The Open UniversitySkip to content

Rethinking the Agreement in Human Evaluation Tasks

Amidei, Jacopo; Piwek, Paul and Willis, Alistair (2018). Rethinking the Agreement in Human Evaluation Tasks. In: Proceedings of the 27th International Conference on Computational Linguistics, 20-26 Aug 2018, Santa Fe, New Mexico, pp. 3318–3329.

Full text available as:
PDF (Version of Record) - Requires a PDF viewer such as GSview, Xpdf or Adobe Acrobat Reader
Download (170kB) | Preview
Google Scholar: Look up in Google Scholar


Human evaluations are broadly thought to be more valuable the higher the inter-annotator agreement. In this paper we examine this idea. We will describe our experiments and analysis within the area of Automatic Question Generation. Our experiments show how annotators diverge in language annotation tasks due to a range of ineliminable factors. For this reason, we believe that annotation schemes for natural language generation tasks that are aimed at evaluating language quality need to be treated with great care. In particular, an unchecked focus on reduction of disagreement among annotators runs the danger of creating generation goals that reward output that is more distant from, rather than closer to, natural human-like language. We conclude the paper by suggesting a new approach to the use of the agreement metrics in natural language generation evaluation tasks.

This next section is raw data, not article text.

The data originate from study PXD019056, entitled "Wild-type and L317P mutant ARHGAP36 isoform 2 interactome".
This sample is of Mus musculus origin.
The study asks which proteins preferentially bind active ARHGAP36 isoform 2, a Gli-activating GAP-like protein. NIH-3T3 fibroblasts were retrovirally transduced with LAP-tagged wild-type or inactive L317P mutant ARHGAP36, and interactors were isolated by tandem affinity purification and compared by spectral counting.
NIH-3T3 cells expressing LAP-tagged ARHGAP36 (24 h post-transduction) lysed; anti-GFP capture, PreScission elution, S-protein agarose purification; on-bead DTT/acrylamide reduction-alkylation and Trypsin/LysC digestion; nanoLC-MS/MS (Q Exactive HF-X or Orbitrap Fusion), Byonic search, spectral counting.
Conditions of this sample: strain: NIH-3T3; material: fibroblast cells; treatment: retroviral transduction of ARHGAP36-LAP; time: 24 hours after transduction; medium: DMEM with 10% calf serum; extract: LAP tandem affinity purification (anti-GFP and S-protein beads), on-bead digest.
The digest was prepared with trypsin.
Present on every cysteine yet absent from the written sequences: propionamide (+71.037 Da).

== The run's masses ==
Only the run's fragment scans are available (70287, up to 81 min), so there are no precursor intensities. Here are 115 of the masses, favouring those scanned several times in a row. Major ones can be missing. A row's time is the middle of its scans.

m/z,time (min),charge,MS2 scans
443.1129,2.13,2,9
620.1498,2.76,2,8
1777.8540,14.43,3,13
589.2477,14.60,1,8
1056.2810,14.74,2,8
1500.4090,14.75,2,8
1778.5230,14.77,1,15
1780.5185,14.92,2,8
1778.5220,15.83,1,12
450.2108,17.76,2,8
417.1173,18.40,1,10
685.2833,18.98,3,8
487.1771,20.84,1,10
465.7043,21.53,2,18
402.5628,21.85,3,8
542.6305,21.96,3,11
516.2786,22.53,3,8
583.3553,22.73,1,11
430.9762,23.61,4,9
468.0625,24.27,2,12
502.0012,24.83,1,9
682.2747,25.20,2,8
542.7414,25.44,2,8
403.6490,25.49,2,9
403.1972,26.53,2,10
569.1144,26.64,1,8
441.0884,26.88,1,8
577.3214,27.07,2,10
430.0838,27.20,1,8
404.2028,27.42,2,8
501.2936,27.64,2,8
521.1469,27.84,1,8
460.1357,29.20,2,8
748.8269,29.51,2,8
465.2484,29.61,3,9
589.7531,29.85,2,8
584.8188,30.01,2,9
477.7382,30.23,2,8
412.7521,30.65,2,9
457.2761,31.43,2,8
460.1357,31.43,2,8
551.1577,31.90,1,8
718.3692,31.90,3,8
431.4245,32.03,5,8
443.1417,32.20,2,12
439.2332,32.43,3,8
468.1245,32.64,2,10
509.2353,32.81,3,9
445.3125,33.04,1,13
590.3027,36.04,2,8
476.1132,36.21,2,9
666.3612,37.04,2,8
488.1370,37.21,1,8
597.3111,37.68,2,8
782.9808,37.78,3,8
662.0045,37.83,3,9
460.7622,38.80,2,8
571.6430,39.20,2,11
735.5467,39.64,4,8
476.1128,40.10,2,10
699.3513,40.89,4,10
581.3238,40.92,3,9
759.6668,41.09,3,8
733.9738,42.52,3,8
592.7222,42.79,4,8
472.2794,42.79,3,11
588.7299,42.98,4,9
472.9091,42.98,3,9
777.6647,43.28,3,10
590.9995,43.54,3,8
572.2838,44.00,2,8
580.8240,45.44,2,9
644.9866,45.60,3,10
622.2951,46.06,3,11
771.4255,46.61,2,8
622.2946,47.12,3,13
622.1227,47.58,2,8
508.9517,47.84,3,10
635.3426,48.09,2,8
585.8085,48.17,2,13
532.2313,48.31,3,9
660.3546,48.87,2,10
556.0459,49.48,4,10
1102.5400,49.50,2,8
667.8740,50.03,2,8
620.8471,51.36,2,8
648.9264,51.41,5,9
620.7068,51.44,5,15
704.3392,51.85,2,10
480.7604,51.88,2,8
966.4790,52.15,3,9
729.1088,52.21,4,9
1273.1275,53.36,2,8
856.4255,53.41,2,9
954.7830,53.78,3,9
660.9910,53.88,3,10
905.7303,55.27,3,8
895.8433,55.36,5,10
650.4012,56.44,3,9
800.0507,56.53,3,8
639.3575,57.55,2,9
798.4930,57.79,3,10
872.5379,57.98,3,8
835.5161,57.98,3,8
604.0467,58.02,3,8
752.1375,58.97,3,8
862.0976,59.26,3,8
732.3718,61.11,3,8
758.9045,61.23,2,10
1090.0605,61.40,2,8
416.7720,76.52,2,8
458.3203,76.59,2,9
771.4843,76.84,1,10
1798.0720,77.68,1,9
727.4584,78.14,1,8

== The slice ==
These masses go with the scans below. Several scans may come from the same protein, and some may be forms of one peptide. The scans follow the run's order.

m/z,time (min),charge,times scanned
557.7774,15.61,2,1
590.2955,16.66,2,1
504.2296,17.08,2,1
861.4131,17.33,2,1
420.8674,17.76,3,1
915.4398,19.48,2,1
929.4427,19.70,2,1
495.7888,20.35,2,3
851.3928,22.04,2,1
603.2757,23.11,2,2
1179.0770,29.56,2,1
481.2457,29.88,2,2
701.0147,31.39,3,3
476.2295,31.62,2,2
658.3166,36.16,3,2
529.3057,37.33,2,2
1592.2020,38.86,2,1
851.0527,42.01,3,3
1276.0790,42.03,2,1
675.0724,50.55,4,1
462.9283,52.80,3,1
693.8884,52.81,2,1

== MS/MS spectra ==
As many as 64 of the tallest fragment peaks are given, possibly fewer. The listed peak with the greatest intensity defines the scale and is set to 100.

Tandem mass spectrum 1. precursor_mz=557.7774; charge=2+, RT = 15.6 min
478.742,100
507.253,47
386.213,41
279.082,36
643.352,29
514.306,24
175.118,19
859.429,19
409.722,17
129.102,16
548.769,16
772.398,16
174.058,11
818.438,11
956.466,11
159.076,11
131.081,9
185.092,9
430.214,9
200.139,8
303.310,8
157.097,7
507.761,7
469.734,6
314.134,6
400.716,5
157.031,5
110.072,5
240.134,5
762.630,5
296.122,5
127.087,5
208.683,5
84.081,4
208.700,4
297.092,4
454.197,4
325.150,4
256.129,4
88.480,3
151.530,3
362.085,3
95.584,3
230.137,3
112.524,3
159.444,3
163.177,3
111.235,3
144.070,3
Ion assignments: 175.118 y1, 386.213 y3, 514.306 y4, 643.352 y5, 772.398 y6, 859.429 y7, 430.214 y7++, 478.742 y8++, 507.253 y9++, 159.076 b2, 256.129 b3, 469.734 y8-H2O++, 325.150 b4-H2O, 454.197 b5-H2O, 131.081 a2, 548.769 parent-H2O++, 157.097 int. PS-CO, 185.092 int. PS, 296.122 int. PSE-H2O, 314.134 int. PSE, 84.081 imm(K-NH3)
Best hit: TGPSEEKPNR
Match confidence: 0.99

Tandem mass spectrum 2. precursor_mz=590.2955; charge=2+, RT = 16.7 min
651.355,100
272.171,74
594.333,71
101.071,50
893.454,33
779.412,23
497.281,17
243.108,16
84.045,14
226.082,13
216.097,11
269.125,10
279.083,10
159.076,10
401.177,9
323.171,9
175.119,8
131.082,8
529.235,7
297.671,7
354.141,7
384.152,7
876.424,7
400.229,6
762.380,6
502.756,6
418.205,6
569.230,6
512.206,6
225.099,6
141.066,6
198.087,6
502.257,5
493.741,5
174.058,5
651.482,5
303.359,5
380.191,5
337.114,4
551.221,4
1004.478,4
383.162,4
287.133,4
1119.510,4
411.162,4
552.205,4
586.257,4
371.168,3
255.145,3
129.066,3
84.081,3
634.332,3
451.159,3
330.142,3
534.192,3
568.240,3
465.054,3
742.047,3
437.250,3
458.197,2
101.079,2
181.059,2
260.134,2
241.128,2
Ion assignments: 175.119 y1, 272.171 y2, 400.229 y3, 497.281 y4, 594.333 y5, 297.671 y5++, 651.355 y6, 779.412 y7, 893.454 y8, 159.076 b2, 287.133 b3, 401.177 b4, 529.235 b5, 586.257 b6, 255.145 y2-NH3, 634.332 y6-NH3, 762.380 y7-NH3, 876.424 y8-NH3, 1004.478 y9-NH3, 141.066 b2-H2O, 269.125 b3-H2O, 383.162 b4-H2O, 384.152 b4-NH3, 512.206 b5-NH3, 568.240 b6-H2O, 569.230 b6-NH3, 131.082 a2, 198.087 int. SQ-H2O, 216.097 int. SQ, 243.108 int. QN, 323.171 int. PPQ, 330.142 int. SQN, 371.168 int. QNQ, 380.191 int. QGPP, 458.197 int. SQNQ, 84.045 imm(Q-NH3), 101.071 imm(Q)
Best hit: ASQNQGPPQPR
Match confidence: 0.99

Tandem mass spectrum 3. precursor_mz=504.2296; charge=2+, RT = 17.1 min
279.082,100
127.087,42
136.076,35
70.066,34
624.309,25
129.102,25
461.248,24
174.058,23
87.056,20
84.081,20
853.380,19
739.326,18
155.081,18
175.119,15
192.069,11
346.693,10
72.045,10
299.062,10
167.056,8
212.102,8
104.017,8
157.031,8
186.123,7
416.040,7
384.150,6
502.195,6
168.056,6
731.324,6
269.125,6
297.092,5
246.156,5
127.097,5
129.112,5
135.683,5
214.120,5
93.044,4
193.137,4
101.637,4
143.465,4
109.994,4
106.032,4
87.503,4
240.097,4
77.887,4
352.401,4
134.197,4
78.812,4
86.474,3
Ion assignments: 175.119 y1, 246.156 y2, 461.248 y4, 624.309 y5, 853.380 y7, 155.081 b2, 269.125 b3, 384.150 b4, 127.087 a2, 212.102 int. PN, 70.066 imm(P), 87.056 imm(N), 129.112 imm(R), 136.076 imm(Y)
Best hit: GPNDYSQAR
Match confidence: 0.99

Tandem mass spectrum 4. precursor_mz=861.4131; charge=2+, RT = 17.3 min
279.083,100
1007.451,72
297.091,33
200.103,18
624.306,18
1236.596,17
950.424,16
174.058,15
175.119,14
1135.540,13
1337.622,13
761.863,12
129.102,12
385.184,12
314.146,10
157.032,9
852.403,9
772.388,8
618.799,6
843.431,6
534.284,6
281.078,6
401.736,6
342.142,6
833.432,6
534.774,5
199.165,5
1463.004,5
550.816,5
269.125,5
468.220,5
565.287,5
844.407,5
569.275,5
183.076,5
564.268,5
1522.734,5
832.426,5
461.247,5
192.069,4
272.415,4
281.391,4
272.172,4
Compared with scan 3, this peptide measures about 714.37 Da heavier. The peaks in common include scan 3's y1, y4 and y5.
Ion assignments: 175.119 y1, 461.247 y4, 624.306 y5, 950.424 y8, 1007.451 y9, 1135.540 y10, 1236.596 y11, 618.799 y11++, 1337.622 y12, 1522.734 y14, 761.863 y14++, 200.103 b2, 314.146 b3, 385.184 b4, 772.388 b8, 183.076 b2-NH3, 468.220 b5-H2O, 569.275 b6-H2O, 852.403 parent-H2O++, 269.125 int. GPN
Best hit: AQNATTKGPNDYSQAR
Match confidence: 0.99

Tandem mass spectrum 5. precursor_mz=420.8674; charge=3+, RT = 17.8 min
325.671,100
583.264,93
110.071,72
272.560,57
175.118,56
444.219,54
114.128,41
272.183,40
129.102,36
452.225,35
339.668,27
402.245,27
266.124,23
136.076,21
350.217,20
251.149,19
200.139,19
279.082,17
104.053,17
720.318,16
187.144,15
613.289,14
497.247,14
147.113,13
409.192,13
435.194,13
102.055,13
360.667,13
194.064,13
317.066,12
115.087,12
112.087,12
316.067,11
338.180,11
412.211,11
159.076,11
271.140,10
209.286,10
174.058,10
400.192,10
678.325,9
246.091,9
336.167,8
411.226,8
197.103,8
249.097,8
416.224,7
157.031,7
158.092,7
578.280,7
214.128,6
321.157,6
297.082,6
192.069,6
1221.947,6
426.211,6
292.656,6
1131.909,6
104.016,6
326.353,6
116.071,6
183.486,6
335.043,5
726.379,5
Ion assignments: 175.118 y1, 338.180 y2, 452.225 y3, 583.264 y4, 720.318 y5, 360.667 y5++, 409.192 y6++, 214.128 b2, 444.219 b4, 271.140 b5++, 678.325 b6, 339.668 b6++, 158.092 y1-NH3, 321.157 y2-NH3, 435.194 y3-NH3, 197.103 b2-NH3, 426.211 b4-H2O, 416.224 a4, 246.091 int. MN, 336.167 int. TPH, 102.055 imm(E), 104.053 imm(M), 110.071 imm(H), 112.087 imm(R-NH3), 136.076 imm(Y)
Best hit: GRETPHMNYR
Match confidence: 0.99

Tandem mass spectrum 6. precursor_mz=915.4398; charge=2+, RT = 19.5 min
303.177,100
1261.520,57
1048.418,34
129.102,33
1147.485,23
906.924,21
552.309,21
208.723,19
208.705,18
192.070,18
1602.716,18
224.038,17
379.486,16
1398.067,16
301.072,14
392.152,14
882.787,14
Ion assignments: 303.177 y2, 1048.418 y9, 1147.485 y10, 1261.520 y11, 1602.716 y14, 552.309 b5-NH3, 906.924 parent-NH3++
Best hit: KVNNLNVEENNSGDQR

Item Type: Conference or Workshop Item
Keywords: NLG; Human Evaluation; Inter-Annotator Agreement; Automatic Question Generation
Academic Unit/School: Faculty of Science, Technology, Engineering and Mathematics (STEM) > Computing and Communications
Faculty of Science, Technology, Engineering and Mathematics (STEM)
Item ID: 56443
Depositing User: Jacopo Amidei
Date Deposited: 28 Sep 2018 08:55
Last Modified: 24 May 2019 12:12
Share this page:

Download history for this item

These details should be considered as only a guide to the number of downloads performed manually. Algorithmic methods have been applied in an attempt to remove automated downloads from the displayed statistics but no guarantee can be made as to the accuracy of the figures.

Actions (login may be required)

Policies | Disclaimer

© The Open University   contact the OU